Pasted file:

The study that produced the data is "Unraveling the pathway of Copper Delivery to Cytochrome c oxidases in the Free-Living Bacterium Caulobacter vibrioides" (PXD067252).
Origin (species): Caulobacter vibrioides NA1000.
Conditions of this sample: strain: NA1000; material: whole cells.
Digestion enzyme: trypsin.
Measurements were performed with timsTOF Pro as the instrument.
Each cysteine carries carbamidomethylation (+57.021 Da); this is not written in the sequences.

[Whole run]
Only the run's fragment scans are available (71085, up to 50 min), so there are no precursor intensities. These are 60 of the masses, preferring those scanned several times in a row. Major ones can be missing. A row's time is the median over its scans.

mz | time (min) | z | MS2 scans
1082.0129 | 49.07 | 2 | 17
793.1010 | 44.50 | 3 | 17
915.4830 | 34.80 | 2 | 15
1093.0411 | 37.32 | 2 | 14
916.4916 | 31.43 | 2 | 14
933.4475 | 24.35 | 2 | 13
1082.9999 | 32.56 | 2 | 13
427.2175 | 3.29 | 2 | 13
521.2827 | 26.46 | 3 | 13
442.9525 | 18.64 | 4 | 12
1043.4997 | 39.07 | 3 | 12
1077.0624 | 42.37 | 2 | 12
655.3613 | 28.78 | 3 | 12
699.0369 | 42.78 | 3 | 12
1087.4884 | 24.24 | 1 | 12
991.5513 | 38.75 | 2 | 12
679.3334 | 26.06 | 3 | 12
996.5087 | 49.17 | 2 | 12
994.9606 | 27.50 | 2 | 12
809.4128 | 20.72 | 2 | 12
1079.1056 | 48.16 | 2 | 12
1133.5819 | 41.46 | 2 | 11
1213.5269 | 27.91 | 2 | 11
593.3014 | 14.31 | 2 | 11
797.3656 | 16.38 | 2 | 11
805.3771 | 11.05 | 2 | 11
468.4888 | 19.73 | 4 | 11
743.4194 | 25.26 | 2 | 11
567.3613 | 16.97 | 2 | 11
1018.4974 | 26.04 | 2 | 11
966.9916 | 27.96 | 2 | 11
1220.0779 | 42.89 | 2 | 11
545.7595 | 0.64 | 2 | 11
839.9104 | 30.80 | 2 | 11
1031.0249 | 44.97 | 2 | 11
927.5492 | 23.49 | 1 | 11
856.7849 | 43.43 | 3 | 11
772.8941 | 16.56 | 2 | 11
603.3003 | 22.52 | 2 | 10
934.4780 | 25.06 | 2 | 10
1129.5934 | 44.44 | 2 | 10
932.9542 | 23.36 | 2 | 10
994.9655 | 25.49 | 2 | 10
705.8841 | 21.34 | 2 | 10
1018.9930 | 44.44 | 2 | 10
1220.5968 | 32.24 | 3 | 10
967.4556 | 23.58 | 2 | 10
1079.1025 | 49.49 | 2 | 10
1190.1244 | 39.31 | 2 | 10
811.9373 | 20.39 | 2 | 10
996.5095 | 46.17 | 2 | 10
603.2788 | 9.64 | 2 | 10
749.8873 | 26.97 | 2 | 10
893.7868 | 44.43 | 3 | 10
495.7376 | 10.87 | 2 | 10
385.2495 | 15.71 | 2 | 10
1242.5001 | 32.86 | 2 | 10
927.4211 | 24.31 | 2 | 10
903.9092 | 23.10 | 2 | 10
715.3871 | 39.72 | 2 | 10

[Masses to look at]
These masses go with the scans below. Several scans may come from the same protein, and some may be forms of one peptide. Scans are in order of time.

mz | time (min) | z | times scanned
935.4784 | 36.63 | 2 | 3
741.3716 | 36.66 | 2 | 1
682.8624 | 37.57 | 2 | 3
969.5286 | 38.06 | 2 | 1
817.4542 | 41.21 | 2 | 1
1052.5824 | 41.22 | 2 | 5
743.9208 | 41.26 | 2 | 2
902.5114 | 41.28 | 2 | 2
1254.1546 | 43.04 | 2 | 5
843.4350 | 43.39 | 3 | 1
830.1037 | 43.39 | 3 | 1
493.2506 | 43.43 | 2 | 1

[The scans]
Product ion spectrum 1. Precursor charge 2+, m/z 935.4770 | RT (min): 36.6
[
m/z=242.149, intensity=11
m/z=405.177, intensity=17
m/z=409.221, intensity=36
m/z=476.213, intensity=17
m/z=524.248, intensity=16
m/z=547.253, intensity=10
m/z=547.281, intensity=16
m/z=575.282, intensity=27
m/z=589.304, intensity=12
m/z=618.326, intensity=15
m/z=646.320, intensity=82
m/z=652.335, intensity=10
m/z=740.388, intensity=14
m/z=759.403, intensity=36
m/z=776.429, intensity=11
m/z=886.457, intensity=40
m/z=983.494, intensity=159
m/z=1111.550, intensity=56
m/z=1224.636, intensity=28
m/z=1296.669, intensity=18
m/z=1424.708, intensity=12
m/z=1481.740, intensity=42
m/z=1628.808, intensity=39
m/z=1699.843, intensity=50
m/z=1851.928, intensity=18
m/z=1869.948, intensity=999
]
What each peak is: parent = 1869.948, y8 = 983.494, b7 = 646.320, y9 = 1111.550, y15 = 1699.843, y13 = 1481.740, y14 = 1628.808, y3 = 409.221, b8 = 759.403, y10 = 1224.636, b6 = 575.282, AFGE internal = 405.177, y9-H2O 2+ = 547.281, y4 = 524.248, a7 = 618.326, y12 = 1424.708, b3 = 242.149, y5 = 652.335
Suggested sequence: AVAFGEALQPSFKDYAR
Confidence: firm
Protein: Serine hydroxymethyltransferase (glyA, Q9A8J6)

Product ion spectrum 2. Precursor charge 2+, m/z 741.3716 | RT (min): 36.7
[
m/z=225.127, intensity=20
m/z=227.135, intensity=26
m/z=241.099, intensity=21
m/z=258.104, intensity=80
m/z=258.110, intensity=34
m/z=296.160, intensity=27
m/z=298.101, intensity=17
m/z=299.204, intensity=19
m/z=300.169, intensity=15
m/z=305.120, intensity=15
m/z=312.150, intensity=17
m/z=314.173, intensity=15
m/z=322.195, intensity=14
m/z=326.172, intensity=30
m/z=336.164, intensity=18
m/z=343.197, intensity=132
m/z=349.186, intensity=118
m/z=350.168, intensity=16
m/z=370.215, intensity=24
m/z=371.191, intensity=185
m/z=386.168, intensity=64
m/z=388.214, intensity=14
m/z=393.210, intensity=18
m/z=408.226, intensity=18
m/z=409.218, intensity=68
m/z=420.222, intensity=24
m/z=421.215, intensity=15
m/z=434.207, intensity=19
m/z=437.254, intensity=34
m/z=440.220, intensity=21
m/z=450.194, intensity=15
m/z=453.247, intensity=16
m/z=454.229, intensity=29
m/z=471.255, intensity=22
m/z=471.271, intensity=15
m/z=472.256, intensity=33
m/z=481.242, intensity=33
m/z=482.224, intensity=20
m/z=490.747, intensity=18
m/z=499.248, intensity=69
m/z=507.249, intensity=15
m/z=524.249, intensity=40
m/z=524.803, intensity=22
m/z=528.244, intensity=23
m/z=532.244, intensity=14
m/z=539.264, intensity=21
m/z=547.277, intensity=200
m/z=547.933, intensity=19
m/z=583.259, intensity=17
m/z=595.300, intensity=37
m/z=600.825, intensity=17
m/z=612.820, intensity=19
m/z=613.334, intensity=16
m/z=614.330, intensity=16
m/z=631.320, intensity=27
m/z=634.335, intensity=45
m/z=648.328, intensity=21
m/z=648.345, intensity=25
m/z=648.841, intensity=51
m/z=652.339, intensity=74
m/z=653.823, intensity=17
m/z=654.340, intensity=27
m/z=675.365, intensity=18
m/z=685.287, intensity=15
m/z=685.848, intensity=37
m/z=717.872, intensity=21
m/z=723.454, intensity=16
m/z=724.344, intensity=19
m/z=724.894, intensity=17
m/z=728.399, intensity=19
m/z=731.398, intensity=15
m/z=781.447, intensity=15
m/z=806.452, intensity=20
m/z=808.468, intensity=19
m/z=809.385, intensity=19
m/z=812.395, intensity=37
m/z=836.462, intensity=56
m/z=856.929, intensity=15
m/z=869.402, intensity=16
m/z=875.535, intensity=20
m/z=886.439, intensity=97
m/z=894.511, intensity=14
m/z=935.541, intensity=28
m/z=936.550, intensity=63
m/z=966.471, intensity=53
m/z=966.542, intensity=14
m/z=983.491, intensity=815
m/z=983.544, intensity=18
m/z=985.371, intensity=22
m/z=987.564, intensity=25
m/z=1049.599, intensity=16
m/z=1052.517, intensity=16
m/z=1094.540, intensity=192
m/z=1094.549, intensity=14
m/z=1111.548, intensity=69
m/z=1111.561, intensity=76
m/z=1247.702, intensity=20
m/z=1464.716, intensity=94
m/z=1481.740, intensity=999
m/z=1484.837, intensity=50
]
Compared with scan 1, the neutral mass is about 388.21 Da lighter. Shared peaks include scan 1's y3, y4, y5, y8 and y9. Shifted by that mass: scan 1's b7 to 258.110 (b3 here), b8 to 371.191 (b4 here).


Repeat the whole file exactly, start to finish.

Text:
The study that produced the data is "Unraveling the pathway of Copper Delivery to Cytochrome c oxidases in the Free-Living Bacterium Caulobacter vibrioides" (PXD067252).
Origin (species): Caulobacter vibrioides NA1000.
Conditions of this sample: strain: NA1000; material: whole cells.
Digestion enzyme: trypsin.
Measurements were performed with timsTOF Pro as the instrument.
Each cysteine carries carbamidomethylation (+57.021 Da); this is not written in the sequences.

[Whole run]
Only the run's fragment scans are available (71085, up to 50 min), so there are no precursor intensities. These are 60 of the masses, preferring those scanned several times in a row. Major ones can be missing. A row's time is the median over its scans.

mz | time (min) | z | MS2 scans
1082.0129 | 49.07 | 2 | 17
793.1010 | 44.50 | 3 | 17
915.4830 | 34.80 | 2 | 15
1093.0411 | 37.32 | 2 | 14
916.4916 | 31.43 | 2 | 14
933.4475 | 24.35 | 2 | 13
1082.9999 | 32.56 | 2 | 13
427.2175 | 3.29 | 2 | 13
521.2827 | 26.46 | 3 | 13
442.9525 | 18.64 | 4 | 12
1043.4997 | 39.07 | 3 | 12
1077.0624 | 42.37 | 2 | 12
655.3613 | 28.78 | 3 | 12
699.0369 | 42.78 | 3 | 12
1087.4884 | 24.24 | 1 | 12
991.5513 | 38.75 | 2 | 12
679.3334 | 26.06 | 3 | 12
996.5087 | 49.17 | 2 | 12
994.9606 | 27.50 | 2 | 12
809.4128 | 20.72 | 2 | 12
1079.1056 | 48.16 | 2 | 12
1133.5819 | 41.46 | 2 | 11
1213.5269 | 27.91 | 2 | 11
593.3014 | 14.31 | 2 | 11
797.3656 | 16.38 | 2 | 11
805.3771 | 11.05 | 2 | 11
468.4888 | 19.73 | 4 | 11
743.4194 | 25.26 | 2 | 11
567.3613 | 16.97 | 2 | 11
1018.4974 | 26.04 | 2 | 11
966.9916 | 27.96 | 2 | 11
1220.0779 | 42.89 | 2 | 11
545.7595 | 0.64 | 2 | 11
839.9104 | 30.80 | 2 | 11
1031.0249 | 44.97 | 2 | 11
927.5492 | 23.49 | 1 | 11
856.7849 | 43.43 | 3 | 11
772.8941 | 16.56 | 2 | 11
603.3003 | 22.52 | 2 | 10
934.4780 | 25.06 | 2 | 10
1129.5934 | 44.44 | 2 | 10
932.9542 | 23.36 | 2 | 10
994.9655 | 25.49 | 2 | 10
705.8841 | 21.34 | 2 | 10
1018.9930 | 44.44 | 2 | 10
1220.5968 | 32.24 | 3 | 10
967.4556 | 23.58 | 2 | 10
1079.1025 | 49.49 | 2 | 10
1190.1244 | 39.31 | 2 | 10
811.9373 | 20.39 | 2 | 10
996.5095 | 46.17 | 2 | 10
603.2788 | 9.64 | 2 | 10
749.8873 | 26.97 | 2 | 10
893.7868 | 44.43 | 3 | 10
495.7376 | 10.87 | 2 | 10
385.2495 | 15.71 | 2 | 10
1242.5001 | 32.86 | 2 | 10
927.4211 | 24.31 | 2 | 10
903.9092 | 23.10 | 2 | 10
715.3871 | 39.72 | 2 | 10

[Masses to look at]
These masses go with the scans below. Several scans may come from the same protein, and some may be forms of one peptide. Scans are in order of time.

mz | time (min) | z | times scanned
935.4784 | 36.63 | 2 | 3
741.3716 | 36.66 | 2 | 1
682.8624 | 37.57 | 2 | 3
969.5286 | 38.06 | 2 | 1
817.4542 | 41.21 | 2 | 1
1052.5824 | 41.22 | 2 | 5
743.9208 | 41.26 | 2 | 2
902.5114 | 41.28 | 2 | 2
1254.1546 | 43.04 | 2 | 5
843.4350 | 43.39 | 3 | 1
830.1037 | 43.39 | 3 | 1
493.2506 | 43.43 | 2 | 1

[The scans]
Product ion spectrum 1. Precursor charge 2+, m/z 935.4770 | RT (min): 36.6
[
m/z=242.149, intensity=11
m/z=405.177, intensity=17
m/z=409.221, intensity=36
m/z=476.213, intensity=17
m/z=524.248, intensity=16
m/z=547.253, intensity=10
m/z=547.281, intensity=16
m/z=575.282, intensity=27
m/z=589.304, intensity=12
m/z=618.326, intensity=15
m/z=646.320, intensity=82
m/z=652.335, intensity=10
m/z=740.388, intensity=14
m/z=759.403, intensity=36
m/z=776.429, intensity=11
m/z=886.457, intensity=40
m/z=983.494, intensity=159
m/z=1111.550, intensity=56
m/z=1224.636, intensity=28
m/z=1296.669, intensity=18
m/z=1424.708, intensity=12
m/z=1481.740, intensity=42
m/z=1628.808, intensity=39
m/z=1699.843, intensity=50
m/z=1851.928, intensity=18
m/z=1869.948, intensity=999
]
What each peak is: parent = 1869.948, y8 = 983.494, b7 = 646.320, y9 = 1111.550, y15 = 1699.843, y13 = 1481.740, y14 = 1628.808, y3 = 409.221, b8 = 759.403, y10 = 1224.636, b6 = 575.282, AFGE internal = 405.177, y9-H2O 2+ = 547.281, y4 = 524.248, a7 = 618.326, y12 = 1424.708, b3 = 242.149, y5 = 652.335
Suggested sequence: AVAFGEALQPSFKDYAR
Confidence: firm
Protein: Serine hydroxymethyltransferase (glyA, Q9A8J6)

Product ion spectrum 2. Precursor charge 2+, m/z 741.3716 | RT (min): 36.7
[
m/z=225.127, intensity=20
m/z=227.135, intensity=26
m/z=241.099, intensity=21
m/z=258.104, intensity=80
m/z=258.110, intensity=34
m/z=296.160, intensity=27
m/z=298.101, intensity=17
m/z=299.204, intensity=19
m/z=300.169, intensity=15
m/z=305.120, intensity=15
m/z=312.150, intensity=17
m/z=314.173, intensity=15
m/z=322.195, intensity=14
m/z=326.172, intensity=30
m/z=336.164, intensity=18
m/z=343.197, intensity=132
m/z=349.186, intensity=118
m/z=350.168, intensity=16
m/z=370.215, intensity=24
m/z=371.191, intensity=185
m/z=386.168, intensity=64
m/z=388.214, intensity=14
m/z=393.210, intensity=18
m/z=408.226, intensity=18
m/z=409.218, intensity=68
m/z=420.222, intensity=24
m/z=421.215, intensity=15
m/z=434.207, intensity=19
m/z=437.254, intensity=34
m/z=440.220, intensity=21
m/z=450.194, intensity=15
m/z=453.247, intensity=16
m/z=454.229, intensity=29
m/z=471.255, intensity=22
m/z=471.271, intensity=15
m/z=472.256, intensity=33
m/z=481.242, intensity=33
m/z=482.224, intensity=20
m/z=490.747, intensity=18
m/z=499.248, intensity=69
m/z=507.249, intensity=15
m/z=524.249, intensity=40
m/z=524.803, intensity=22
m/z=528.244, intensity=23
m/z=532.244, intensity=14
m/z=539.264, intensity=21
m/z=547.277, intensity=200
m/z=547.933, intensity=19
m/z=583.259, intensity=17
m/z=595.300, intensity=37
m/z=600.825, intensity=17
m/z=612.820, intensity=19
m/z=613.334, intensity=16
m/z=614.330, intensity=16
m/z=631.320, intensity=27
m/z=634.335, intensity=45
m/z=648.328, intensity=21
m/z=648.345, intensity=25
m/z=648.841, intensity=51
m/z=652.339, intensity=74
m/z=653.823, intensity=17
m/z=654.340, intensity=27
m/z=675.365, intensity=18
m/z=685.287, intensity=15
m/z=685.848, intensity=37
m/z=717.872, intensity=21
m/z=723.454, intensity=16
m/z=724.344, intensity=19
m/z=724.894, intensity=17
m/z=728.399, intensity=19
m/z=731.398, intensity=15
m/z=781.447, intensity=15
m/z=806.452, intensity=20
m/z=808.468, intensity=19
m/z=809.385, intensity=19
m/z=812.395, intensity=37
m/z=836.462, intensity=56
m/z=856.929, intensity=15
m/z=869.402, intensity=16
m/z=875.535, intensity=20
m/z=886.439, intensity=97
m/z=894.511, intensity=14
m/z=935.541, intensity=28
m/z=936.550, intensity=63
m/z=966.471, intensity=53
m/z=966.542, intensity=14
m/z=983.491, intensity=815
m/z=983.544, intensity=18
m/z=985.371, intensity=22
m/z=987.564, intensity=25
m/z=1049.599, intensity=16
m/z=1052.517, intensity=16
m/z=1094.540, intensity=192
m/z=1094.549, intensity=14
m/z=1111.548, intensity=69
m/z=1111.561, intensity=76
m/z=1247.702, intensity=20
m/z=1464.716, intensity=94
m/z=1481.740, intensity=999
m/z=1484.837, intensity=50
]
Compared with scan 1, the neutral mass is about 388.21 Da lighter. Shared peaks include scan 1's y3, y4, y5, y8 and y9. Shifted by that mass: scan 1's b7 to 258.110 (b3 here), b8 to 371.191 (b4 here).